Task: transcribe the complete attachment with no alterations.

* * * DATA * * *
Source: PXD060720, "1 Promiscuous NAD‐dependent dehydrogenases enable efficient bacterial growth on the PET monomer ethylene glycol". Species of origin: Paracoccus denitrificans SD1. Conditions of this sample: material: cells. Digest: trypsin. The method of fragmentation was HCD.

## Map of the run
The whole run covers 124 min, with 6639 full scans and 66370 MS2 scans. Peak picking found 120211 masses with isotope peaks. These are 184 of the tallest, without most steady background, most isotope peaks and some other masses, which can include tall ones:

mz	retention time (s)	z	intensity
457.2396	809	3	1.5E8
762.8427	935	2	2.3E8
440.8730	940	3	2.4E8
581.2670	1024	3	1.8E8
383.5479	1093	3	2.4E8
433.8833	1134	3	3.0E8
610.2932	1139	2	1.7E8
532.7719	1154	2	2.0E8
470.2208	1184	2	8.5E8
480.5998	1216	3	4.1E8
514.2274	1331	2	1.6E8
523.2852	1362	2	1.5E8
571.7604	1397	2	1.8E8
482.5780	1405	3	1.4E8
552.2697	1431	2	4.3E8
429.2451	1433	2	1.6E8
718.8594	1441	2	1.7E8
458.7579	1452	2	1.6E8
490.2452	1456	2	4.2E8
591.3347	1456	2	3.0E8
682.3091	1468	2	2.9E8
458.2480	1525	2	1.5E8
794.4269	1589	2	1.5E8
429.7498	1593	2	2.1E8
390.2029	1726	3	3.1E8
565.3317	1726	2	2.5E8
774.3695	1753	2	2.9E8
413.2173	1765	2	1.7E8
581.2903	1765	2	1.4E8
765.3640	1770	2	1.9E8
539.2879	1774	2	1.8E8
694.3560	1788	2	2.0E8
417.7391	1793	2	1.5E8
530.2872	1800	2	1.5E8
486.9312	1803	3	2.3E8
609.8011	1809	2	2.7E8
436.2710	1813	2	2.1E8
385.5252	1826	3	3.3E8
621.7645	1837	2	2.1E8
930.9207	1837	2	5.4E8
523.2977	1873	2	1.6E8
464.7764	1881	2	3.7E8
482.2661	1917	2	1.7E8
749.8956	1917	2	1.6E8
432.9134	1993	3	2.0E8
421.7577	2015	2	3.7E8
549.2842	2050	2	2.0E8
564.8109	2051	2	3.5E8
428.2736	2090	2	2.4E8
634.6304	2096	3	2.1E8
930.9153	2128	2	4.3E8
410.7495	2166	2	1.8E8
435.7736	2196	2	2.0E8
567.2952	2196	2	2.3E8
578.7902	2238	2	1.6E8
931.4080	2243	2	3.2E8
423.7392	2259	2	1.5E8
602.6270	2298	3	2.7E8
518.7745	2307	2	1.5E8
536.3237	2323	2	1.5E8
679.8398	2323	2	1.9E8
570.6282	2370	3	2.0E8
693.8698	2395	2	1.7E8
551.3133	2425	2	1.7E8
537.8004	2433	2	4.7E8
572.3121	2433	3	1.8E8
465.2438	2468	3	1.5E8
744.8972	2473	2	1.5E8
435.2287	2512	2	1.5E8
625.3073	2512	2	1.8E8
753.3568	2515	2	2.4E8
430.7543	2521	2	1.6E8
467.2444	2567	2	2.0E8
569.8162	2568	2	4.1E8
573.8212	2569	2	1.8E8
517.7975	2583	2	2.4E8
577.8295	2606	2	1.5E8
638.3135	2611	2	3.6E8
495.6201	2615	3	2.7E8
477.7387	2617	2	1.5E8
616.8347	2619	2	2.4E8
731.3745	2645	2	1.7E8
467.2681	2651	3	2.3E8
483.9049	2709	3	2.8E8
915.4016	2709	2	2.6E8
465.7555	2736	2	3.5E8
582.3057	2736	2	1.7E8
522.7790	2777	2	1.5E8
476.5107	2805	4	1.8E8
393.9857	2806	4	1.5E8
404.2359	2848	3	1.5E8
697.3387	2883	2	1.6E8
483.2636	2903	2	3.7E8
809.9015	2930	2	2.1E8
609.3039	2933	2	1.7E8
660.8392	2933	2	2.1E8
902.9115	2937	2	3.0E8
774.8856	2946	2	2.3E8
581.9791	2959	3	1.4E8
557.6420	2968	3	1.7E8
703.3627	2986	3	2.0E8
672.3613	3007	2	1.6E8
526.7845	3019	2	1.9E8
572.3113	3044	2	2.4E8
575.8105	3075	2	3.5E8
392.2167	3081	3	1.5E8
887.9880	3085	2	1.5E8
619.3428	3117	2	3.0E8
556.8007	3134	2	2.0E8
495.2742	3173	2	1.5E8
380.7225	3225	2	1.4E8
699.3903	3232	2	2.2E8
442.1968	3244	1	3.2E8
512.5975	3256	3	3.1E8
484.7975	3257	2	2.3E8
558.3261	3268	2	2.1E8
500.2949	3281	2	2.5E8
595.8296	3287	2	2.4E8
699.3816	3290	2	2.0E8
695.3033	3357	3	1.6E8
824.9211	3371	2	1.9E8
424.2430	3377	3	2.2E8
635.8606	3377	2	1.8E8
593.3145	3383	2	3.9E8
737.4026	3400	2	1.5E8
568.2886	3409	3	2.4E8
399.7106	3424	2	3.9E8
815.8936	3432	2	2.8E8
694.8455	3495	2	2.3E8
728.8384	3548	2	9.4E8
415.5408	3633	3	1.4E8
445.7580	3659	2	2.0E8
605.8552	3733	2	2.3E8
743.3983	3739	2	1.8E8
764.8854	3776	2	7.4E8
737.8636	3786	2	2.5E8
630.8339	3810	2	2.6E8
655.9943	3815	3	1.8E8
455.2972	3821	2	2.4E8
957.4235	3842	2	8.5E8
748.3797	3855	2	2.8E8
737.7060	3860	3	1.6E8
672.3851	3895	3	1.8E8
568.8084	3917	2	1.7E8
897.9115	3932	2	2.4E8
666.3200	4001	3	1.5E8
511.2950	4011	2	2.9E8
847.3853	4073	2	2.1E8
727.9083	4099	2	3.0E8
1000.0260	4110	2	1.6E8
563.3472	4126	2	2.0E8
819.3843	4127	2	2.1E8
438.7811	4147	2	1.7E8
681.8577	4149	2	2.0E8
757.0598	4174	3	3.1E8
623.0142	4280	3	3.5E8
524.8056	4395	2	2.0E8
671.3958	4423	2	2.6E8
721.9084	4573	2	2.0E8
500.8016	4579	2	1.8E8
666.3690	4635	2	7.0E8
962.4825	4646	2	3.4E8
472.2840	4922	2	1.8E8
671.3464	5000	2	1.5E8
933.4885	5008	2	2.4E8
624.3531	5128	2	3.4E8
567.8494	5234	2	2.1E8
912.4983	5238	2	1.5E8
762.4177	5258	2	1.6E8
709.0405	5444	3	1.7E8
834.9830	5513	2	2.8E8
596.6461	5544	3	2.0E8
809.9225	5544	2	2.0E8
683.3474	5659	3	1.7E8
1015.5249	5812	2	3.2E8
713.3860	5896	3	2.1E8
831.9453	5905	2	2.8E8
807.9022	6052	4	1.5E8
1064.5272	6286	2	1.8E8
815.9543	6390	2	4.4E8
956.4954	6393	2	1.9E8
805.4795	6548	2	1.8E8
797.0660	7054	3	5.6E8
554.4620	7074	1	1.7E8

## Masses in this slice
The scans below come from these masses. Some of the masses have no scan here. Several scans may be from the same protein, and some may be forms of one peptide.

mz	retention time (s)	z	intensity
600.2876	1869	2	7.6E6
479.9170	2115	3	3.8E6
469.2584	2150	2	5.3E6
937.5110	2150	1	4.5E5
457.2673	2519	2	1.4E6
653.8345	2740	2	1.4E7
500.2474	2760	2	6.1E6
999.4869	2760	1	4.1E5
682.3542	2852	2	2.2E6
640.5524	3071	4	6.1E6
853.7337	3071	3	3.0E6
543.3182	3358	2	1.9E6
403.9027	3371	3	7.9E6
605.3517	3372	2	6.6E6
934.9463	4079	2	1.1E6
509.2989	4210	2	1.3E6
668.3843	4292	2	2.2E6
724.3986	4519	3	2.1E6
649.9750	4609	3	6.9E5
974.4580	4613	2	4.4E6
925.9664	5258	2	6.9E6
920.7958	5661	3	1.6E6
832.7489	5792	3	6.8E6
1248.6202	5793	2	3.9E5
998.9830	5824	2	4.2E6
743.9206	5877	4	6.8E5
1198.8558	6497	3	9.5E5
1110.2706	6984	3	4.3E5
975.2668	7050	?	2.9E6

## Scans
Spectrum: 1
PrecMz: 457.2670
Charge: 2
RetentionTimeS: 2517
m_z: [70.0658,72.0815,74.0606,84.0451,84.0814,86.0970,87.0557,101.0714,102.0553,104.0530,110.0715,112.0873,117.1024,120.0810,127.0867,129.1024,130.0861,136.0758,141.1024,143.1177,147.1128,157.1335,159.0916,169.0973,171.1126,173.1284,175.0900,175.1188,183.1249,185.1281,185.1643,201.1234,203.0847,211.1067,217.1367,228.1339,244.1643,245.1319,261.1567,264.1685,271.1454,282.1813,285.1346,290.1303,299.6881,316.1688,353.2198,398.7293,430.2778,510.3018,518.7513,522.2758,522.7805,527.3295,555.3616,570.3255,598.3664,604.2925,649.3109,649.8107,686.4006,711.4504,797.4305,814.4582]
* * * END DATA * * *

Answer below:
Source: PXD060720, "1 Promiscuous NAD‐dependent dehydrogenases enable efficient bacterial growth on the PET monomer ethylene glycol". Species of origin: Paracoccus denitrificans SD1. Conditions of this sample: material: cells. Digest: trypsin. The method of fragmentation was HCD.

## Map of the run
The whole run covers 124 min, with 6639 full scans and 66370 MS2 scans. Peak picking found 120211 masses with isotope peaks. These are 184 of the tallest, without most steady background, most isotope peaks and some other masses, which can include tall ones:

mz	retention time (s)	z	intensity
457.2396	809	3	1.5E8
762.8427	935	2	2.3E8
440.8730	940	3	2.4E8
581.2670	1024	3	1.8E8
383.5479	1093	3	2.4E8
433.8833	1134	3	3.0E8
610.2932	1139	2	1.7E8
532.7719	1154	2	2.0E8
470.2208	1184	2	8.5E8
480.5998	1216	3	4.1E8
514.2274	1331	2	1.6E8
523.2852	1362	2	1.5E8
571.7604	1397	2	1.8E8
482.5780	1405	3	1.4E8
552.2697	1431	2	4.3E8
429.2451	1433	2	1.6E8
718.8594	1441	2	1.7E8
458.7579	1452	2	1.6E8
490.2452	1456	2	4.2E8
591.3347	1456	2	3.0E8
682.3091	1468	2	2.9E8
458.2480	1525	2	1.5E8
794.4269	1589	2	1.5E8
429.7498	1593	2	2.1E8
390.2029	1726	3	3.1E8
565.3317	1726	2	2.5E8
774.3695	1753	2	2.9E8
413.2173	1765	2	1.7E8
581.2903	1765	2	1.4E8
765.3640	1770	2	1.9E8
539.2879	1774	2	1.8E8
694.3560	1788	2	2.0E8
417.7391	1793	2	1.5E8
530.2872	1800	2	1.5E8
486.9312	1803	3	2.3E8
609.8011	1809	2	2.7E8
436.2710	1813	2	2.1E8
385.5252	1826	3	3.3E8
621.7645	1837	2	2.1E8
930.9207	1837	2	5.4E8
523.2977	1873	2	1.6E8
464.7764	1881	2	3.7E8
482.2661	1917	2	1.7E8
749.8956	1917	2	1.6E8
432.9134	1993	3	2.0E8
421.7577	2015	2	3.7E8
549.2842	2050	2	2.0E8
564.8109	2051	2	3.5E8
428.2736	2090	2	2.4E8
634.6304	2096	3	2.1E8
930.9153	2128	2	4.3E8
410.7495	2166	2	1.8E8
435.7736	2196	2	2.0E8
567.2952	2196	2	2.3E8
578.7902	2238	2	1.6E8
931.4080	2243	2	3.2E8
423.7392	2259	2	1.5E8
602.6270	2298	3	2.7E8
518.7745	2307	2	1.5E8
536.3237	2323	2	1.5E8
679.8398	2323	2	1.9E8
570.6282	2370	3	2.0E8
693.8698	2395	2	1.7E8
551.3133	2425	2	1.7E8
537.8004	2433	2	4.7E8
572.3121	2433	3	1.8E8
465.2438	2468	3	1.5E8
744.8972	2473	2	1.5E8
435.2287	2512	2	1.5E8
625.3073	2512	2	1.8E8
753.3568	2515	2	2.4E8
430.7543	2521	2	1.6E8
467.2444	2567	2	2.0E8
569.8162	2568	2	4.1E8
573.8212	2569	2	1.8E8
517.7975	2583	2	2.4E8
577.8295	2606	2	1.5E8
638.3135	2611	2	3.6E8
495.6201	2615	3	2.7E8
477.7387	2617	2	1.5E8
616.8347	2619	2	2.4E8
731.3745	2645	2	1.7E8
467.2681	2651	3	2.3E8
483.9049	2709	3	2.8E8
915.4016	2709	2	2.6E8
465.7555	2736	2	3.5E8
582.3057	2736	2	1.7E8
522.7790	2777	2	1.5E8
476.5107	2805	4	1.8E8
393.9857	2806	4	1.5E8
404.2359	2848	3	1.5E8
697.3387	2883	2	1.6E8
483.2636	2903	2	3.7E8
809.9015	2930	2	2.1E8
609.3039	2933	2	1.7E8
660.8392	2933	2	2.1E8
902.9115	2937	2	3.0E8
774.8856	2946	2	2.3E8
581.9791	2959	3	1.4E8
557.6420	2968	3	1.7E8
703.3627	2986	3	2.0E8
672.3613	3007	2	1.6E8
526.7845	3019	2	1.9E8
572.3113	3044	2	2.4E8
575.8105	3075	2	3.5E8
392.2167	3081	3	1.5E8
887.9880	3085	2	1.5E8
619.3428	3117	2	3.0E8
556.8007	3134	2	2.0E8
495.2742	3173	2	1.5E8
380.7225	3225	2	1.4E8
699.3903	3232	2	2.2E8
442.1968	3244	1	3.2E8
512.5975	3256	3	3.1E8
484.7975	3257	2	2.3E8
558.3261	3268	2	2.1E8
500.2949	3281	2	2.5E8
595.8296	3287	2	2.4E8
699.3816	3290	2	2.0E8
695.3033	3357	3	1.6E8
824.9211	3371	2	1.9E8
424.2430	3377	3	2.2E8
635.8606	3377	2	1.8E8
593.3145	3383	2	3.9E8
737.4026	3400	2	1.5E8
568.2886	3409	3	2.4E8
399.7106	3424	2	3.9E8
815.8936	3432	2	2.8E8
694.8455	3495	2	2.3E8
728.8384	3548	2	9.4E8
415.5408	3633	3	1.4E8
445.7580	3659	2	2.0E8
605.8552	3733	2	2.3E8
743.3983	3739	2	1.8E8
764.8854	3776	2	7.4E8
737.8636	3786	2	2.5E8
630.8339	3810	2	2.6E8
655.9943	3815	3	1.8E8
455.2972	3821	2	2.4E8
957.4235	3842	2	8.5E8
748.3797	3855	2	2.8E8
737.7060	3860	3	1.6E8
672.3851	3895	3	1.8E8
568.8084	3917	2	1.7E8
897.9115	3932	2	2.4E8
666.3200	4001	3	1.5E8
511.2950	4011	2	2.9E8
847.3853	4073	2	2.1E8
727.9083	4099	2	3.0E8
1000.0260	4110	2	1.6E8
563.3472	4126	2	2.0E8
819.3843	4127	2	2.1E8
438.7811	4147	2	1.7E8
681.8577	4149	2	2.0E8
757.0598	4174	3	3.1E8
623.0142	4280	3	3.5E8
524.8056	4395	2	2.0E8
671.3958	4423	2	2.6E8
721.9084	4573	2	2.0E8
500.8016	4579	2	1.8E8
666.3690	4635	2	7.0E8
962.4825	4646	2	3.4E8
472.2840	4922	2	1.8E8
671.3464	5000	2	1.5E8
933.4885	5008	2	2.4E8
624.3531	5128	2	3.4E8
567.8494	5234	2	2.1E8
912.4983	5238	2	1.5E8
762.4177	5258	2	1.6E8
709.0405	5444	3	1.7E8
834.9830	5513	2	2.8E8
596.6461	5544	3	2.0E8
809.9225	5544	2	2.0E8
683.3474	5659	3	1.7E8
1015.5249	5812	2	3.2E8
713.3860	5896	3	2.1E8
831.9453	5905	2	2.8E8
807.9022	6052	4	1.5E8
1064.5272	6286	2	1.8E8
815.9543	6390	2	4.4E8
956.4954	6393	2	1.9E8
805.4795	6548	2	1.8E8
797.0660	7054	3	5.6E8
554.4620	7074	1	1.7E8

## Masses in this slice
The scans below come from these masses. Some of the masses have no scan here. Several scans may be from the same protein, and some may be forms of one peptide.

mz	retention time (s)	z	intensity
600.2876	1869	2	7.6E6
479.9170	2115	3	3.8E6
469.2584	2150	2	5.3E6
937.5110	2150	1	4.5E5
457.2673	2519	2	1.4E6
653.8345	2740	2	1.4E7
500.2474	2760	2	6.1E6
999.4869	2760	1	4.1E5
682.3542	2852	2	2.2E6
640.5524	3071	4	6.1E6
853.7337	3071	3	3.0E6
543.3182	3358	2	1.9E6
403.9027	3371	3	7.9E6
605.3517	3372	2	6.6E6
934.9463	4079	2	1.1E6
509.2989	4210	2	1.3E6
668.3843	4292	2	2.2E6
724.3986	4519	3	2.1E6
649.9750	4609	3	6.9E5
974.4580	4613	2	4.4E6
925.9664	5258	2	6.9E6
920.7958	5661	3	1.6E6
832.7489	5792	3	6.8E6
1248.6202	5793	2	3.9E5
998.9830	5824	2	4.2E6
743.9206	5877	4	6.8E5
1198.8558	6497	3	9.5E5
1110.2706	6984	3	4.3E5
975.2668	7050	?	2.9E6

## Scans
Spectrum: 1
PrecMz: 457.2670
Charge: 2
RetentionTimeS: 2517
m_z: [70.0658,72.0815,74.0606,84.0451,84.0814,86.0970,87.0557,101.0714,102.0553,104.0530,110.0715,112.0873,117.1024,120.0810,127.0867,129.1024,130.0861,136.0758,141.1024,143.1177,147.1128,157.1335,159.0916,169.0973,171.1126,173.1284,175.0900,175.1188,183.1249,185.1281,185.1643,201.1234,203.0847,211.1067,217.1367,228.1339,244.1643,245.1319,261.1567,264.1685,271.1454,282.1813,285.1346,290.1303,299.6881,316.1688,353.2198,398.7293,430.2778,510.3018,518.7513,522.2758,522.7805,527.3295,555.3616,570.3255,598.3664,604.2925,649.3109,649.8107,686.4006,711.4504,797.4305,814.4582]